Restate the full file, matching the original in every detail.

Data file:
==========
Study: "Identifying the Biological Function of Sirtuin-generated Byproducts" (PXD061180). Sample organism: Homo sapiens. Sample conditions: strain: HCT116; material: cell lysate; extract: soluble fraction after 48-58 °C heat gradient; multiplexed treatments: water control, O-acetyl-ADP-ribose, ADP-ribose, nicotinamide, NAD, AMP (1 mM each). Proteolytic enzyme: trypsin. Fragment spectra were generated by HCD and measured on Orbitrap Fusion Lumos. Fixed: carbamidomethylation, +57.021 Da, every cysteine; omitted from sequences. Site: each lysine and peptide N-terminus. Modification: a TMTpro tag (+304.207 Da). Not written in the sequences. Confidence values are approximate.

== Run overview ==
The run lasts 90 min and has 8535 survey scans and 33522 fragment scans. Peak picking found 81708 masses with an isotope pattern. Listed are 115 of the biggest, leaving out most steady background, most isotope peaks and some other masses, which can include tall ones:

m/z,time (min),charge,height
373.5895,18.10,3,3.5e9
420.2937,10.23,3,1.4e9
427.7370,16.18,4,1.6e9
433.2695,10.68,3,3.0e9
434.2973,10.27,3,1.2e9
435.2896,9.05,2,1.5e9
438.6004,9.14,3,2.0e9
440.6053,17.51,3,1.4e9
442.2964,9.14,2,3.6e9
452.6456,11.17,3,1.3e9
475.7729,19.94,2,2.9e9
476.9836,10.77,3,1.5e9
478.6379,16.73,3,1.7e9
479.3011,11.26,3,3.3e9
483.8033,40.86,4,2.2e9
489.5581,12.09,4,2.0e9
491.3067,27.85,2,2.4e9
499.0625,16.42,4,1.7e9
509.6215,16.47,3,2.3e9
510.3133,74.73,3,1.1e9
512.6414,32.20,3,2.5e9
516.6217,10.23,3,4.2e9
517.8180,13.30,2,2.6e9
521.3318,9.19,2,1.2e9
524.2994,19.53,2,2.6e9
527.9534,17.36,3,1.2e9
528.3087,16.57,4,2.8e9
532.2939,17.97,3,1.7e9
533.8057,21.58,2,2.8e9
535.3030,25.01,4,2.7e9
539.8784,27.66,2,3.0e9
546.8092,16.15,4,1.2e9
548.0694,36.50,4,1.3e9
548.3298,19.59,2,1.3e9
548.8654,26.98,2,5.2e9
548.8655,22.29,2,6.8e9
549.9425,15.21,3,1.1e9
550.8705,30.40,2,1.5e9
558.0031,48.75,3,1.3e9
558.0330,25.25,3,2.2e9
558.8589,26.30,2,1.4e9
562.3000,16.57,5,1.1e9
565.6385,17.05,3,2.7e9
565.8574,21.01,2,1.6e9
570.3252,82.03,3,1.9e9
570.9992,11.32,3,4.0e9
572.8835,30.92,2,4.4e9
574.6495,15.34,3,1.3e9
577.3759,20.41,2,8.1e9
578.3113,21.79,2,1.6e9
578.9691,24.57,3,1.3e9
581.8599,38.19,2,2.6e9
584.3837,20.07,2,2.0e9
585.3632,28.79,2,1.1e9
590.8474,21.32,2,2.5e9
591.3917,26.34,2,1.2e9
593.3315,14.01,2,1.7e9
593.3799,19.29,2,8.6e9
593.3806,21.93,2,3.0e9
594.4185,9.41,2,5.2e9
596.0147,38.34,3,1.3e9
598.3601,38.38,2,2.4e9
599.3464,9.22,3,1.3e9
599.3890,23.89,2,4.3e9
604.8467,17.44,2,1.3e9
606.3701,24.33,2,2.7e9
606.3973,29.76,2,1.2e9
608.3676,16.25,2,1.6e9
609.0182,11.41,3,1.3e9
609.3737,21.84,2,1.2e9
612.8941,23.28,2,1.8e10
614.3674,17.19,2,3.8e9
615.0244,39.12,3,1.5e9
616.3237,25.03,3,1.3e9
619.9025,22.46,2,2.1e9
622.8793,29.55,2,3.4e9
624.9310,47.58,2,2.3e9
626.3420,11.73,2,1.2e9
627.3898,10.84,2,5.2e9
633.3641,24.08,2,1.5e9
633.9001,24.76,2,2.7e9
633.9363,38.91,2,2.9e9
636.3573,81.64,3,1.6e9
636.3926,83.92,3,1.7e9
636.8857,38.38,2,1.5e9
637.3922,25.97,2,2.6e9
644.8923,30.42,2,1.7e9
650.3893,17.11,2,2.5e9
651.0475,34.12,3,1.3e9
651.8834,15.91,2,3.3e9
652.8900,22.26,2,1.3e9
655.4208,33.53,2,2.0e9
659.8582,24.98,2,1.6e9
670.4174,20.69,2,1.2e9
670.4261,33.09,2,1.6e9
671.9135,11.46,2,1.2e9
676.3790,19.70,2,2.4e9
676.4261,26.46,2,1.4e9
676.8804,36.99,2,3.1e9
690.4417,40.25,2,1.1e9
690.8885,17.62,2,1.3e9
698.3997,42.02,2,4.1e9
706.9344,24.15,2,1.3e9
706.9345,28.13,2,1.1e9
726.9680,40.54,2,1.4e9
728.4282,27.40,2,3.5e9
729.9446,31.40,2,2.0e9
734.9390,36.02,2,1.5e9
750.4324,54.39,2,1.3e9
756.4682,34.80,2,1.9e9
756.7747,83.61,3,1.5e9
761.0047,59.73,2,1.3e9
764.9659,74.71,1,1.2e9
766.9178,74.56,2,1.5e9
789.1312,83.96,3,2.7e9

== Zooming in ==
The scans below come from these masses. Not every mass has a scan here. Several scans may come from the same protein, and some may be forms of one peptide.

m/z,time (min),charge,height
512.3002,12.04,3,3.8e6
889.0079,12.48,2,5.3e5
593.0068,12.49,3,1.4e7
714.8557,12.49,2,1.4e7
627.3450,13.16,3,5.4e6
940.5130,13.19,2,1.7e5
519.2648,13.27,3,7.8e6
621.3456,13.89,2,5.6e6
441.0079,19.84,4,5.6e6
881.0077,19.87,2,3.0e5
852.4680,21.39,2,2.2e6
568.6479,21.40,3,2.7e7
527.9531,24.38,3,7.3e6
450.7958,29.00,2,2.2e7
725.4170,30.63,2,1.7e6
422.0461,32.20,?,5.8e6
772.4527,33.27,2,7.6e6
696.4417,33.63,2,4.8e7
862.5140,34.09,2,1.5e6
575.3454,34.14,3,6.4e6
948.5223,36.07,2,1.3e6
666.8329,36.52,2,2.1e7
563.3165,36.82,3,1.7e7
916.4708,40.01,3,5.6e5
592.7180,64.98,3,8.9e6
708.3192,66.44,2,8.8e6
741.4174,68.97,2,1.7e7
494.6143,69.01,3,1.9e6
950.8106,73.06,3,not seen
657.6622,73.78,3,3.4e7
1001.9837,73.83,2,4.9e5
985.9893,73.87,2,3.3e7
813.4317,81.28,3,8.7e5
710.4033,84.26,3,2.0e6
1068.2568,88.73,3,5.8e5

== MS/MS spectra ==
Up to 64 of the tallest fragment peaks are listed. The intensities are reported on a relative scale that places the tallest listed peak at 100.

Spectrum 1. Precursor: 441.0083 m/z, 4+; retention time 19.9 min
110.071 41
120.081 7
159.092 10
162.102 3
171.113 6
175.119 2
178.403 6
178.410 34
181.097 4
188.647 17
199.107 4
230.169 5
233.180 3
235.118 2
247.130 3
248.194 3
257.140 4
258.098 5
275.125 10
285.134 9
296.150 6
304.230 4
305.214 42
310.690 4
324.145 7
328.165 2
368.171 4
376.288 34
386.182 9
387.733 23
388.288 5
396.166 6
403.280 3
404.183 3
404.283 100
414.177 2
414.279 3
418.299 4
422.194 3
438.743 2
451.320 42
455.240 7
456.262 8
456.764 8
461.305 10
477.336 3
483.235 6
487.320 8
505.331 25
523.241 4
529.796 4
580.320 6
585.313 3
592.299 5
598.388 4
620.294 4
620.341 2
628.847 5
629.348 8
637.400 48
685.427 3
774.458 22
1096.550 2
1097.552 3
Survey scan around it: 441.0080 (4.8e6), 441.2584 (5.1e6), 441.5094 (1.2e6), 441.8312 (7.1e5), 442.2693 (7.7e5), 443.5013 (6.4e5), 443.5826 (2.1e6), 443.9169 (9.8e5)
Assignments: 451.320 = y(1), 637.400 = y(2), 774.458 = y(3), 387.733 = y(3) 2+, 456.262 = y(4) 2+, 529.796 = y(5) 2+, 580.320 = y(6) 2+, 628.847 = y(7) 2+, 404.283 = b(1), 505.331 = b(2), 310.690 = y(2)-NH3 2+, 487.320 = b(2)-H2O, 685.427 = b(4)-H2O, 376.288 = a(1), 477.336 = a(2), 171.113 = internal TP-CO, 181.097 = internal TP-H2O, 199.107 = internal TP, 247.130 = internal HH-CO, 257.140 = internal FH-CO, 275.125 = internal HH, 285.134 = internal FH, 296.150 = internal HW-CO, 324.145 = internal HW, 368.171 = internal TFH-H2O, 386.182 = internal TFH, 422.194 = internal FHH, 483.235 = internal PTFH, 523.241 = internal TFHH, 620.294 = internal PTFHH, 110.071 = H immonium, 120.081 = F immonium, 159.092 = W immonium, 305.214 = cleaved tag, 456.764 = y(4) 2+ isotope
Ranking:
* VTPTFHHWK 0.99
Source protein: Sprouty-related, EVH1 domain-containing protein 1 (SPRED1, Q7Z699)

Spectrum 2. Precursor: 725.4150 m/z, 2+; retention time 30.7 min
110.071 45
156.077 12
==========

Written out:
Study: "Identifying the Biological Function of Sirtuin-generated Byproducts" (PXD061180). Sample organism: Homo sapiens. Sample conditions: strain: HCT116; material: cell lysate; extract: soluble fraction after 48-58 °C heat gradient; multiplexed treatments: water control, O-acetyl-ADP-ribose, ADP-ribose, nicotinamide, NAD, AMP (1 mM each). Proteolytic enzyme: trypsin. Fragment spectra were generated by HCD and measured on Orbitrap Fusion Lumos. Fixed: carbamidomethylation, +57.021 Da, every cysteine; omitted from sequences. Site: each lysine and peptide N-terminus. Modification: a TMTpro tag (+304.207 Da). Not written in the sequences. Confidence values are approximate.

== Run overview ==
The run lasts 90 min and has 8535 survey scans and 33522 fragment scans. Peak picking found 81708 masses with an isotope pattern. Listed are 115 of the biggest, leaving out most steady background, most isotope peaks and some other masses, which can include tall ones:

m/z,time (min),charge,height
373.5895,18.10,3,3.5e9
420.2937,10.23,3,1.4e9
427.7370,16.18,4,1.6e9
433.2695,10.68,3,3.0e9
434.2973,10.27,3,1.2e9
435.2896,9.05,2,1.5e9
438.6004,9.14,3,2.0e9
440.6053,17.51,3,1.4e9
442.2964,9.14,2,3.6e9
452.6456,11.17,3,1.3e9
475.7729,19.94,2,2.9e9
476.9836,10.77,3,1.5e9
478.6379,16.73,3,1.7e9
479.3011,11.26,3,3.3e9
483.8033,40.86,4,2.2e9
489.5581,12.09,4,2.0e9
491.3067,27.85,2,2.4e9
499.0625,16.42,4,1.7e9
509.6215,16.47,3,2.3e9
510.3133,74.73,3,1.1e9
512.6414,32.20,3,2.5e9
516.6217,10.23,3,4.2e9
517.8180,13.30,2,2.6e9
521.3318,9.19,2,1.2e9
524.2994,19.53,2,2.6e9
527.9534,17.36,3,1.2e9
528.3087,16.57,4,2.8e9
532.2939,17.97,3,1.7e9
533.8057,21.58,2,2.8e9
535.3030,25.01,4,2.7e9
539.8784,27.66,2,3.0e9
546.8092,16.15,4,1.2e9
548.0694,36.50,4,1.3e9
548.3298,19.59,2,1.3e9
548.8654,26.98,2,5.2e9
548.8655,22.29,2,6.8e9
549.9425,15.21,3,1.1e9
550.8705,30.40,2,1.5e9
558.0031,48.75,3,1.3e9
558.0330,25.25,3,2.2e9
558.8589,26.30,2,1.4e9
562.3000,16.57,5,1.1e9
565.6385,17.05,3,2.7e9
565.8574,21.01,2,1.6e9
570.3252,82.03,3,1.9e9
570.9992,11.32,3,4.0e9
572.8835,30.92,2,4.4e9
574.6495,15.34,3,1.3e9
577.3759,20.41,2,8.1e9
578.3113,21.79,2,1.6e9
578.9691,24.57,3,1.3e9
581.8599,38.19,2,2.6e9
584.3837,20.07,2,2.0e9
585.3632,28.79,2,1.1e9
590.8474,21.32,2,2.5e9
591.3917,26.34,2,1.2e9
593.3315,14.01,2,1.7e9
593.3799,19.29,2,8.6e9
593.3806,21.93,2,3.0e9
594.4185,9.41,2,5.2e9
596.0147,38.34,3,1.3e9
598.3601,38.38,2,2.4e9
599.3464,9.22,3,1.3e9
599.3890,23.89,2,4.3e9
604.8467,17.44,2,1.3e9
606.3701,24.33,2,2.7e9
606.3973,29.76,2,1.2e9
608.3676,16.25,2,1.6e9
609.0182,11.41,3,1.3e9
609.3737,21.84,2,1.2e9
612.8941,23.28,2,1.8e10
614.3674,17.19,2,3.8e9
615.0244,39.12,3,1.5e9
616.3237,25.03,3,1.3e9
619.9025,22.46,2,2.1e9
622.8793,29.55,2,3.4e9
624.9310,47.58,2,2.3e9
626.3420,11.73,2,1.2e9
627.3898,10.84,2,5.2e9
633.3641,24.08,2,1.5e9
633.9001,24.76,2,2.7e9
633.9363,38.91,2,2.9e9
636.3573,81.64,3,1.6e9
636.3926,83.92,3,1.7e9
636.8857,38.38,2,1.5e9
637.3922,25.97,2,2.6e9
644.8923,30.42,2,1.7e9
650.3893,17.11,2,2.5e9
651.0475,34.12,3,1.3e9
651.8834,15.91,2,3.3e9
652.8900,22.26,2,1.3e9
655.4208,33.53,2,2.0e9
659.8582,24.98,2,1.6e9
670.4174,20.69,2,1.2e9
670.4261,33.09,2,1.6e9
671.9135,11.46,2,1.2e9
676.3790,19.70,2,2.4e9
676.4261,26.46,2,1.4e9
676.8804,36.99,2,3.1e9
690.4417,40.25,2,1.1e9
690.8885,17.62,2,1.3e9
698.3997,42.02,2,4.1e9
706.9344,24.15,2,1.3e9
706.9345,28.13,2,1.1e9
726.9680,40.54,2,1.4e9
728.4282,27.40,2,3.5e9
729.9446,31.40,2,2.0e9
734.9390,36.02,2,1.5e9
750.4324,54.39,2,1.3e9
756.4682,34.80,2,1.9e9
756.7747,83.61,3,1.5e9
761.0047,59.73,2,1.3e9
764.9659,74.71,1,1.2e9
766.9178,74.56,2,1.5e9
789.1312,83.96,3,2.7e9

== Zooming in ==
The scans below come from these masses. Not every mass has a scan here. Several scans may come from the same protein, and some may be forms of one peptide.

m/z,time (min),charge,height
512.3002,12.04,3,3.8e6
889.0079,12.48,2,5.3e5
593.0068,12.49,3,1.4e7
714.8557,12.49,2,1.4e7
627.3450,13.16,3,5.4e6
940.5130,13.19,2,1.7e5
519.2648,13.27,3,7.8e6
621.3456,13.89,2,5.6e6
441.0079,19.84,4,5.6e6
881.0077,19.87,2,3.0e5
852.4680,21.39,2,2.2e6
568.6479,21.40,3,2.7e7
527.9531,24.38,3,7.3e6
450.7958,29.00,2,2.2e7
725.4170,30.63,2,1.7e6
422.0461,32.20,?,5.8e6
772.4527,33.27,2,7.6e6
696.4417,33.63,2,4.8e7
862.5140,34.09,2,1.5e6
575.3454,34.14,3,6.4e6
948.5223,36.07,2,1.3e6
666.8329,36.52,2,2.1e7
563.3165,36.82,3,1.7e7
916.4708,40.01,3,5.6e5
592.7180,64.98,3,8.9e6
708.3192,66.44,2,8.8e6
741.4174,68.97,2,1.7e7
494.6143,69.01,3,1.9e6
950.8106,73.06,3,not seen
657.6622,73.78,3,3.4e7
1001.9837,73.83,2,4.9e5
985.9893,73.87,2,3.3e7
813.4317,81.28,3,8.7e5
710.4033,84.26,3,2.0e6
1068.2568,88.73,3,5.8e5

== MS/MS spectra ==
Up to 64 of the tallest fragment peaks are listed. The intensities are reported on a relative scale that places the tallest listed peak at 100.

Spectrum 1. Precursor: 441.0083 m/z, 4+; retention time 19.9 min
110.071 41
120.081 7
159.092 10
162.102 3
171.113 6
175.119 2
178.403 6
178.410 34
181.097 4
188.647 17
199.107 4
230.169 5
233.180 3
235.118 2
247.130 3
248.194 3
257.140 4
258.098 5
275.125 10
285.134 9
296.150 6
304.230 4
305.214 42
310.690 4
324.145 7
328.165 2
368.171 4
376.288 34
386.182 9
387.733 23
388.288 5
396.166 6
403.280 3
404.183 3
404.283 100
414.177 2
414.279 3
418.299 4
422.194 3
438.743 2
451.320 42
455.240 7
456.262 8
456.764 8
461.305 10
477.336 3
483.235 6
487.320 8
505.331 25
523.241 4
529.796 4
580.320 6
585.313 3
592.299 5
598.388 4
620.294 4
620.341 2
628.847 5
629.348 8
637.400 48
685.427 3
774.458 22
1096.550 2
1097.552 3
Survey scan around it: 441.0080 (4.8e6), 441.2584 (5.1e6), 441.5094 (1.2e6), 441.8312 (7.1e5), 442.2693 (7.7e5), 443.5013 (6.4e5), 443.5826 (2.1e6), 443.9169 (9.8e5)
Assignments: 451.320 = y(1), 637.400 = y(2), 774.458 = y(3), 387.733 = y(3) 2+, 456.262 = y(4) 2+, 529.796 = y(5) 2+, 580.320 = y(6) 2+, 628.847 = y(7) 2+, 404.283 = b(1), 505.331 = b(2), 310.690 = y(2)-NH3 2+, 487.320 = b(2)-H2O, 685.427 = b(4)-H2O, 376.288 = a(1), 477.336 = a(2), 171.113 = internal TP-CO, 181.097 = internal TP-H2O, 199.107 = internal TP, 247.130 = internal HH-CO, 257.140 = internal FH-CO, 275.125 = internal HH, 285.134 = internal FH, 296.150 = internal HW-CO, 324.145 = internal HW, 368.171 = internal TFH-H2O, 386.182 = internal TFH, 422.194 = internal FHH, 483.235 = internal PTFH, 523.241 = internal TFHH, 620.294 = internal PTFHH, 110.071 = H immonium, 120.081 = F immonium, 159.092 = W immonium, 305.214 = cleaved tag, 456.764 = y(4) 2+ isotope
Ranking:
* VTPTFHHWK 0.99
Source protein: Sprouty-related, EVH1 domain-containing protein 1 (SPRED1, Q7Z699)

Spectrum 2. Precursor: 725.4150 m/z, 2+; retention time 30.7 min
110.071 45
156.077 12